For AFC Wimbledon’s manager, Glyn Hodges, Tuesday night’s long-awaited return to Plough Lane will be particularly poignant. Hodges was part of the Wimbledon side that shook up the football establishment in the 1980s, rising from the depths of the fourth tier to the top flight before famously lifting the FA Cup a year after his departure for Newcastle United in 1987.
After the then owner, Sam Hammam, sold Plough Lane to developers in 1991, the club endured a nomadic existence for more than a decade until they relocated to Milton Keynes in 2003. AFC Wimbledon were formed by supporters opposed to the move and almost three decades on from the last Wimbledon match in Merton, the opening of a 9,000-capacity stadium 250 metres from the old ground is the culmination of a remarkable journey. Doncaster Rovers are the visitors for a League One match.
“We’ve already trained there and every time I come back there is some kind of flashback,” Hodges says. “In the old days, I used to get the train to Haydons Road and go to a sweet shop before matches. We also used to spend quite a lot of time at the dog track and go banger racing there as well on Saturday nights, which is where the new ground is. It’s all quite surreal.”
Hodges is not the only person associated with AFC Wimbledon having to pinch themselves this week. The commercial director, Ivor Heller, was, like the founding chief executive Erik Samuelson, part of the board of directors who formed the phoenix club in 2002 when permission for the move to Milton Keynes was granted. He remembers the determination that they would one day return home.
“From the very start we talked about it,” he says. “There was just an irresistible pull – there is something in the Wimbledon DNA. The big turning point for us was when councillor Stephen Alambritis became leader of Merton council. He was the guy that plotted the route for us more than anybody else.
“He’s not a Wimbledon fan by the way – he’s a Fulham fan. But that makes it even better for me. He included us in the long-term development framework for the borough saying that if the greyhound track was to be redeveloped then it should be done for sport – specifically a home for AFC Wimbledon. That only got through because people thought we could never afford it.”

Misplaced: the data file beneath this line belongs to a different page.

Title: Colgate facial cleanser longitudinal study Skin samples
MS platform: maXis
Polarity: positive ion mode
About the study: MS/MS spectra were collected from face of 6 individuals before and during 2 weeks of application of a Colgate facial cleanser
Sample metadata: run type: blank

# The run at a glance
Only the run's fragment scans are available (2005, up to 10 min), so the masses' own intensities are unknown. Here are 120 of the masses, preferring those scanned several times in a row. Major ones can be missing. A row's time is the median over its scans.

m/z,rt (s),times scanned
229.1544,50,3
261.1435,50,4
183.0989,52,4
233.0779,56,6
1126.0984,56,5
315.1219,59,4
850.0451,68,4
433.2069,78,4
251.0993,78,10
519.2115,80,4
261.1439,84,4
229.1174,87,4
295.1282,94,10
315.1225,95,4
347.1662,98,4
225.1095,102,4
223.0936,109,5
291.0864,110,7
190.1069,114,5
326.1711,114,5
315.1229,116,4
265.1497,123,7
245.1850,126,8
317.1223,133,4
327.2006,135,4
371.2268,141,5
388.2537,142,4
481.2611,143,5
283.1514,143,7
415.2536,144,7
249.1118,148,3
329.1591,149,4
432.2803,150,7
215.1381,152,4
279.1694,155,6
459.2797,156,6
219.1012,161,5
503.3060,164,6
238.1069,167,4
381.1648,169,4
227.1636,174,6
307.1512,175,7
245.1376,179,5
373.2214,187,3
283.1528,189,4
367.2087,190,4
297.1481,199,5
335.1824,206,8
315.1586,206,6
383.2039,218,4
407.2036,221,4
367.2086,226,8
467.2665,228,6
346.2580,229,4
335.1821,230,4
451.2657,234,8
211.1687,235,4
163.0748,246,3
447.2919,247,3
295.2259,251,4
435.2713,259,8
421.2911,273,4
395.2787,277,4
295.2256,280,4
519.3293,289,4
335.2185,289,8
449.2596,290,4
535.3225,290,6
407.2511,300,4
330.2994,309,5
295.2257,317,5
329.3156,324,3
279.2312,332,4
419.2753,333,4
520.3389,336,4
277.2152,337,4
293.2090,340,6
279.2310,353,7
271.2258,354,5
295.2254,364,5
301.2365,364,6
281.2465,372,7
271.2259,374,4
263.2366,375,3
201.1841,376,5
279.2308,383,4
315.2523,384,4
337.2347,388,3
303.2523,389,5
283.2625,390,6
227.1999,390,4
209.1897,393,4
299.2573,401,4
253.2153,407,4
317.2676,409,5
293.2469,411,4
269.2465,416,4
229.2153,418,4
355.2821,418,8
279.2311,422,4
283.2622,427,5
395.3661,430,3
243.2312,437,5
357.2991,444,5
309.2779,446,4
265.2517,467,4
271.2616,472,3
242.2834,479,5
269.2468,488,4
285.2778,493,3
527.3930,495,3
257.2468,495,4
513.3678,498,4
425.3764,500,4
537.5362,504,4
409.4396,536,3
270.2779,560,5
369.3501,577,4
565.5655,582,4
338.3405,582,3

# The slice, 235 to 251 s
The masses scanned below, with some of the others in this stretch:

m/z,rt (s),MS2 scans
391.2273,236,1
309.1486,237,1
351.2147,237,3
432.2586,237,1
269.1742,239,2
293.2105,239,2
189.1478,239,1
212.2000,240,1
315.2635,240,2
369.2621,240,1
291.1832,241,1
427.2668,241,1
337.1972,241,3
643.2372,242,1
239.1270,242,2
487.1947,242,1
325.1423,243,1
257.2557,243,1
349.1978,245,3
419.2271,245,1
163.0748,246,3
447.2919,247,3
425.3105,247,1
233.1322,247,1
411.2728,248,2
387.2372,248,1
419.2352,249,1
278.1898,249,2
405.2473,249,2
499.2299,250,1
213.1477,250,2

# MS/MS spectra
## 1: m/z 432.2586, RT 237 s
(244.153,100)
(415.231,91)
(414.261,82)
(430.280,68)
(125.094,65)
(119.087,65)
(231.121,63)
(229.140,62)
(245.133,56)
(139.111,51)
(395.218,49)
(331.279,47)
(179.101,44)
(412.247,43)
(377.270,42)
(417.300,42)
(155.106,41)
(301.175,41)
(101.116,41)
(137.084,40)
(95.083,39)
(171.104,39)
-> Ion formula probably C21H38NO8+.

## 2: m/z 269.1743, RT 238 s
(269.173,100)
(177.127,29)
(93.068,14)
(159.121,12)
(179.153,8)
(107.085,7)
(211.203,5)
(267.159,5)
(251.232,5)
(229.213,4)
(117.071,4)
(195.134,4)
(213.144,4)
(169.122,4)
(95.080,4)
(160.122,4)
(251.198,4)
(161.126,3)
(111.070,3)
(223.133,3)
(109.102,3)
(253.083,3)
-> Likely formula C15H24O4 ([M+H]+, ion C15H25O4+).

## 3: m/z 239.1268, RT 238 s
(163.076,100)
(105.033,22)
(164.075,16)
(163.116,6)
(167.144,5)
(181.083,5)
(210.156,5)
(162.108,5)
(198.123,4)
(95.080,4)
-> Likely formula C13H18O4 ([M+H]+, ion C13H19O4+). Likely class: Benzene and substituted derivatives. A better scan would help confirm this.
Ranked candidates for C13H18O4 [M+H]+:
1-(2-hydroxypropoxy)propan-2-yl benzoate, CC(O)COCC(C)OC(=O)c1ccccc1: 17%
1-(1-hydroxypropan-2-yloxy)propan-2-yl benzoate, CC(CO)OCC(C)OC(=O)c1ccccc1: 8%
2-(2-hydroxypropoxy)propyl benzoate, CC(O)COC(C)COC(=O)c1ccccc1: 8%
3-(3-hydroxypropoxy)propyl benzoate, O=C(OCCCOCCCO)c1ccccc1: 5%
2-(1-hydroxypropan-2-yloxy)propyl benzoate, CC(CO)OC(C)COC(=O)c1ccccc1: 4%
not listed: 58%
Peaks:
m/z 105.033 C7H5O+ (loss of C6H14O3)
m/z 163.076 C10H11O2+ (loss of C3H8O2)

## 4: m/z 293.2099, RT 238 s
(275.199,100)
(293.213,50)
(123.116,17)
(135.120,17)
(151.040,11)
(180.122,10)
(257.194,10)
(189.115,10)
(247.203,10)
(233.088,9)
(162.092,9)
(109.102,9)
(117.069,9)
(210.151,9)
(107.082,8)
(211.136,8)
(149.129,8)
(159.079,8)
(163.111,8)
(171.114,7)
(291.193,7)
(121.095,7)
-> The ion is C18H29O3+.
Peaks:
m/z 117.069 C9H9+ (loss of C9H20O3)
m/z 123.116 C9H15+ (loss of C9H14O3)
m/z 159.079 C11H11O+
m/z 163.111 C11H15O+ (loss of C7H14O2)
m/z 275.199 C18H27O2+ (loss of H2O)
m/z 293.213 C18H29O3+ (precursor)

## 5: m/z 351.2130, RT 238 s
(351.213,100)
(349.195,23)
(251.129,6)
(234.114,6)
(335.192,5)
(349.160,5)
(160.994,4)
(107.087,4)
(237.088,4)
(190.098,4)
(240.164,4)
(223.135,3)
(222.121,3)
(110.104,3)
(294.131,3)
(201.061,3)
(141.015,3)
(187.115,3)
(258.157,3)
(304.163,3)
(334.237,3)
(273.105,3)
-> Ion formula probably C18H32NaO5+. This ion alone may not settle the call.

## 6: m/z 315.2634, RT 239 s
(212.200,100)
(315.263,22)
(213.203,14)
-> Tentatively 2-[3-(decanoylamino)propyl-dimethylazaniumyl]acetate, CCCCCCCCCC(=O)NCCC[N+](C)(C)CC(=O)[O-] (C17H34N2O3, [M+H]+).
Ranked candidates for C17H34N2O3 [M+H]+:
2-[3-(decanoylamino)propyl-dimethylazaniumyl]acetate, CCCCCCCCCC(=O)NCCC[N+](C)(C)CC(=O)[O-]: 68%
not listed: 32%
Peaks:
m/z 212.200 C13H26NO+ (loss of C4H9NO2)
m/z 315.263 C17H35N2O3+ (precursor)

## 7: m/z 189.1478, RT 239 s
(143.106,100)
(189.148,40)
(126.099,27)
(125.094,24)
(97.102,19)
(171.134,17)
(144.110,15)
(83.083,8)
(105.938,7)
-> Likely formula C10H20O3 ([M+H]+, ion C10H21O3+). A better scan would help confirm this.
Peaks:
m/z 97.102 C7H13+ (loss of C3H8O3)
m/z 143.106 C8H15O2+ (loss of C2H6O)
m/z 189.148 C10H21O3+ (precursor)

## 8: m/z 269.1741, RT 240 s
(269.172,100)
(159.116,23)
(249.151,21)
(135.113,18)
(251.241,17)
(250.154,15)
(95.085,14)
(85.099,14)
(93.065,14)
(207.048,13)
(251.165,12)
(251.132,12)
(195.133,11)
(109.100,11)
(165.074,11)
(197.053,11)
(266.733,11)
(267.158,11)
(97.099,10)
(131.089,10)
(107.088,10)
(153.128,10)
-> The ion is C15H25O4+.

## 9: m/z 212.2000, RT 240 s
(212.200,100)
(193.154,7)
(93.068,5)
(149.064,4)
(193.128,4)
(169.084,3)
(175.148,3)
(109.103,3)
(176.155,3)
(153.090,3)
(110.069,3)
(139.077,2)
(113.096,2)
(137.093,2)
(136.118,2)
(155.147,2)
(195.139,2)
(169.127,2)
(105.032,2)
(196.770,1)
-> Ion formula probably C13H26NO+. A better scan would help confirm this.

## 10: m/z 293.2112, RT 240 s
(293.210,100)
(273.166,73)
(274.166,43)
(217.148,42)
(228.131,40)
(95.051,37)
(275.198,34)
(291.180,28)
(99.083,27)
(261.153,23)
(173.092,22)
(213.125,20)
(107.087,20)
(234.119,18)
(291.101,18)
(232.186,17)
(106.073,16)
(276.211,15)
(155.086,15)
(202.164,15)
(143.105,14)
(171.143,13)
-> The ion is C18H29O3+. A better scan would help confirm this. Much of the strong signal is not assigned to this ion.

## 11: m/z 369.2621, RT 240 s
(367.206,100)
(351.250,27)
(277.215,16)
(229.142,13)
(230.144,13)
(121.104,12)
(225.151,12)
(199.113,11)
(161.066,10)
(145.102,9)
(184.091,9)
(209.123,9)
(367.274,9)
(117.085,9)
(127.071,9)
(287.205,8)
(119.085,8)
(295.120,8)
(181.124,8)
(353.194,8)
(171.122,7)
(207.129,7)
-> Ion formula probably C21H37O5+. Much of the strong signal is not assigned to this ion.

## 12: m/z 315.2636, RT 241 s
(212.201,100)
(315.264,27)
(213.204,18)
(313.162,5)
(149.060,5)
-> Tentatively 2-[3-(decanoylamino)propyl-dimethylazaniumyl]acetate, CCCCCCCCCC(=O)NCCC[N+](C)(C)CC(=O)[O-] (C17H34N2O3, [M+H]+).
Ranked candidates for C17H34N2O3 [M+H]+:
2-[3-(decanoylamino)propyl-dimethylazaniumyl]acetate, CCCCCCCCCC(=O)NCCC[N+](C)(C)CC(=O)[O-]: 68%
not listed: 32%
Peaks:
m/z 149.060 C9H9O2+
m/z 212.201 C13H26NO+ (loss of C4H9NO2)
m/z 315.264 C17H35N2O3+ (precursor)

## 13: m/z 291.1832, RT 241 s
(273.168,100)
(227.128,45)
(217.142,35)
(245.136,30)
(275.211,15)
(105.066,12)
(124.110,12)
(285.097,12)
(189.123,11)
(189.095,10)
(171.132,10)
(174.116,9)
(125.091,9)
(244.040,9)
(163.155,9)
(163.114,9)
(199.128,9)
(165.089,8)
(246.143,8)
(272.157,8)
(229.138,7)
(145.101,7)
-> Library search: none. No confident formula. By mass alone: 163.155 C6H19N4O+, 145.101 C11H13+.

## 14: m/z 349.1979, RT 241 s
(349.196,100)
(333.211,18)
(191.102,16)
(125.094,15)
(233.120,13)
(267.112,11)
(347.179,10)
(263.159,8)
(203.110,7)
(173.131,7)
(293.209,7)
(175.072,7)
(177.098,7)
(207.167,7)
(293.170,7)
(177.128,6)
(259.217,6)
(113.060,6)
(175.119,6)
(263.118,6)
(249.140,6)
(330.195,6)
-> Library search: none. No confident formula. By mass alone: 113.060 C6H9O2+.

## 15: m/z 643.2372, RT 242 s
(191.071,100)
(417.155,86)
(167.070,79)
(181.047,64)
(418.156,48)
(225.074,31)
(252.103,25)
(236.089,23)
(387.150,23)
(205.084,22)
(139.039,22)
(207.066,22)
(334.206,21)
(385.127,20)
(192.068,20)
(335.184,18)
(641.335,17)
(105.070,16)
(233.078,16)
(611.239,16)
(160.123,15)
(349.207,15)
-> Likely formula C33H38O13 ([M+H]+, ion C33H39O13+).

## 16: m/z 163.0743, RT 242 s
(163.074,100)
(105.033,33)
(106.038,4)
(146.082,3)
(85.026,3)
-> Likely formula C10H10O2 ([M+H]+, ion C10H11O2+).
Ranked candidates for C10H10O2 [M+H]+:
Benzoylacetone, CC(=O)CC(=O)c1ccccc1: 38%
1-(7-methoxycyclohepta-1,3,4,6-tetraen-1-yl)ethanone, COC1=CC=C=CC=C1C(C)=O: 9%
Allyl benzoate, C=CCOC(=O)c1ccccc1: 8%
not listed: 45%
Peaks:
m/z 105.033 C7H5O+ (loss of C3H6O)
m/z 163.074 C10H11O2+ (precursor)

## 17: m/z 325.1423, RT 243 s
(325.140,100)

The club took only nine seasons to work their way back into the Football League, and their owners, the Dons Trust, acquired the site in 2013, with plans for the new stadium approved by Merton two years later. Spiralling costs forced the club to turn to their supporters last year, when an initial £2.4m was raised through a crowdfunding campaign. Then, faced with another £11m shortfall this year as construction neared completion, another £5.4m was added from the “Plough Lane Bond” – investment in the form of loans of a minimum £1,000, on five-, 10- and 20-year terms.
“There have been many miracles but the big one is that the supporters got together to raise the money,” Heller says. “That shows that fan ownership can work if you engage the supporters in the right way.”
“The fans have made it all possible,” adds Hodges, who took over as manager last year having returned as assistant to Wally Downes in 2018. “We all know the story and what went on. We’ve done it in our own way. Any hurdle that’s been put in front of us we’ve overcome. That’s what this club is about. We are role models for so many clubs. I know there are a few struggling at the moment – the longer lockdown lasts, the more dangerous it is for them. But what we’ve done and how we’ve done it is a great example to follow if they need to.”
Perhaps aptly, AFC Wimbledon’s last match before their grand homecoming was a typically hard-fought 1-1 draw with MK Dons on Saturday – a result that left Hodges’ side 11th. But with the potential to increase the stadium’s capacity to about 20,000, their manager is hoping some of the old Crazy Gang spirit in their new surroundings can inspire the next generation to emulate their predecessors.
“Now we need to make sure that our home form can kick the club forward again,” he says. “That’s the plan. We’re on a safe footing and we have a fantastic stadium to play in but the key is not to relax and think: ‘We’re home now.’ We draw a line in the sand and we go again. We have to make sure there is a long-term plan.”
Despite his allegiances, Alambritis – who will step down from his post this month – is expected to be among the select few allowed entry for Tuesday’s historic occasion given the current restrictions.
“We’ve been in the wilderness for almost 30 years and now we’re out,”Heller adds. “But now it’s like we are all held up at the gates waiting to be let in. Until that happens, this stadium is not going to be properly opened.”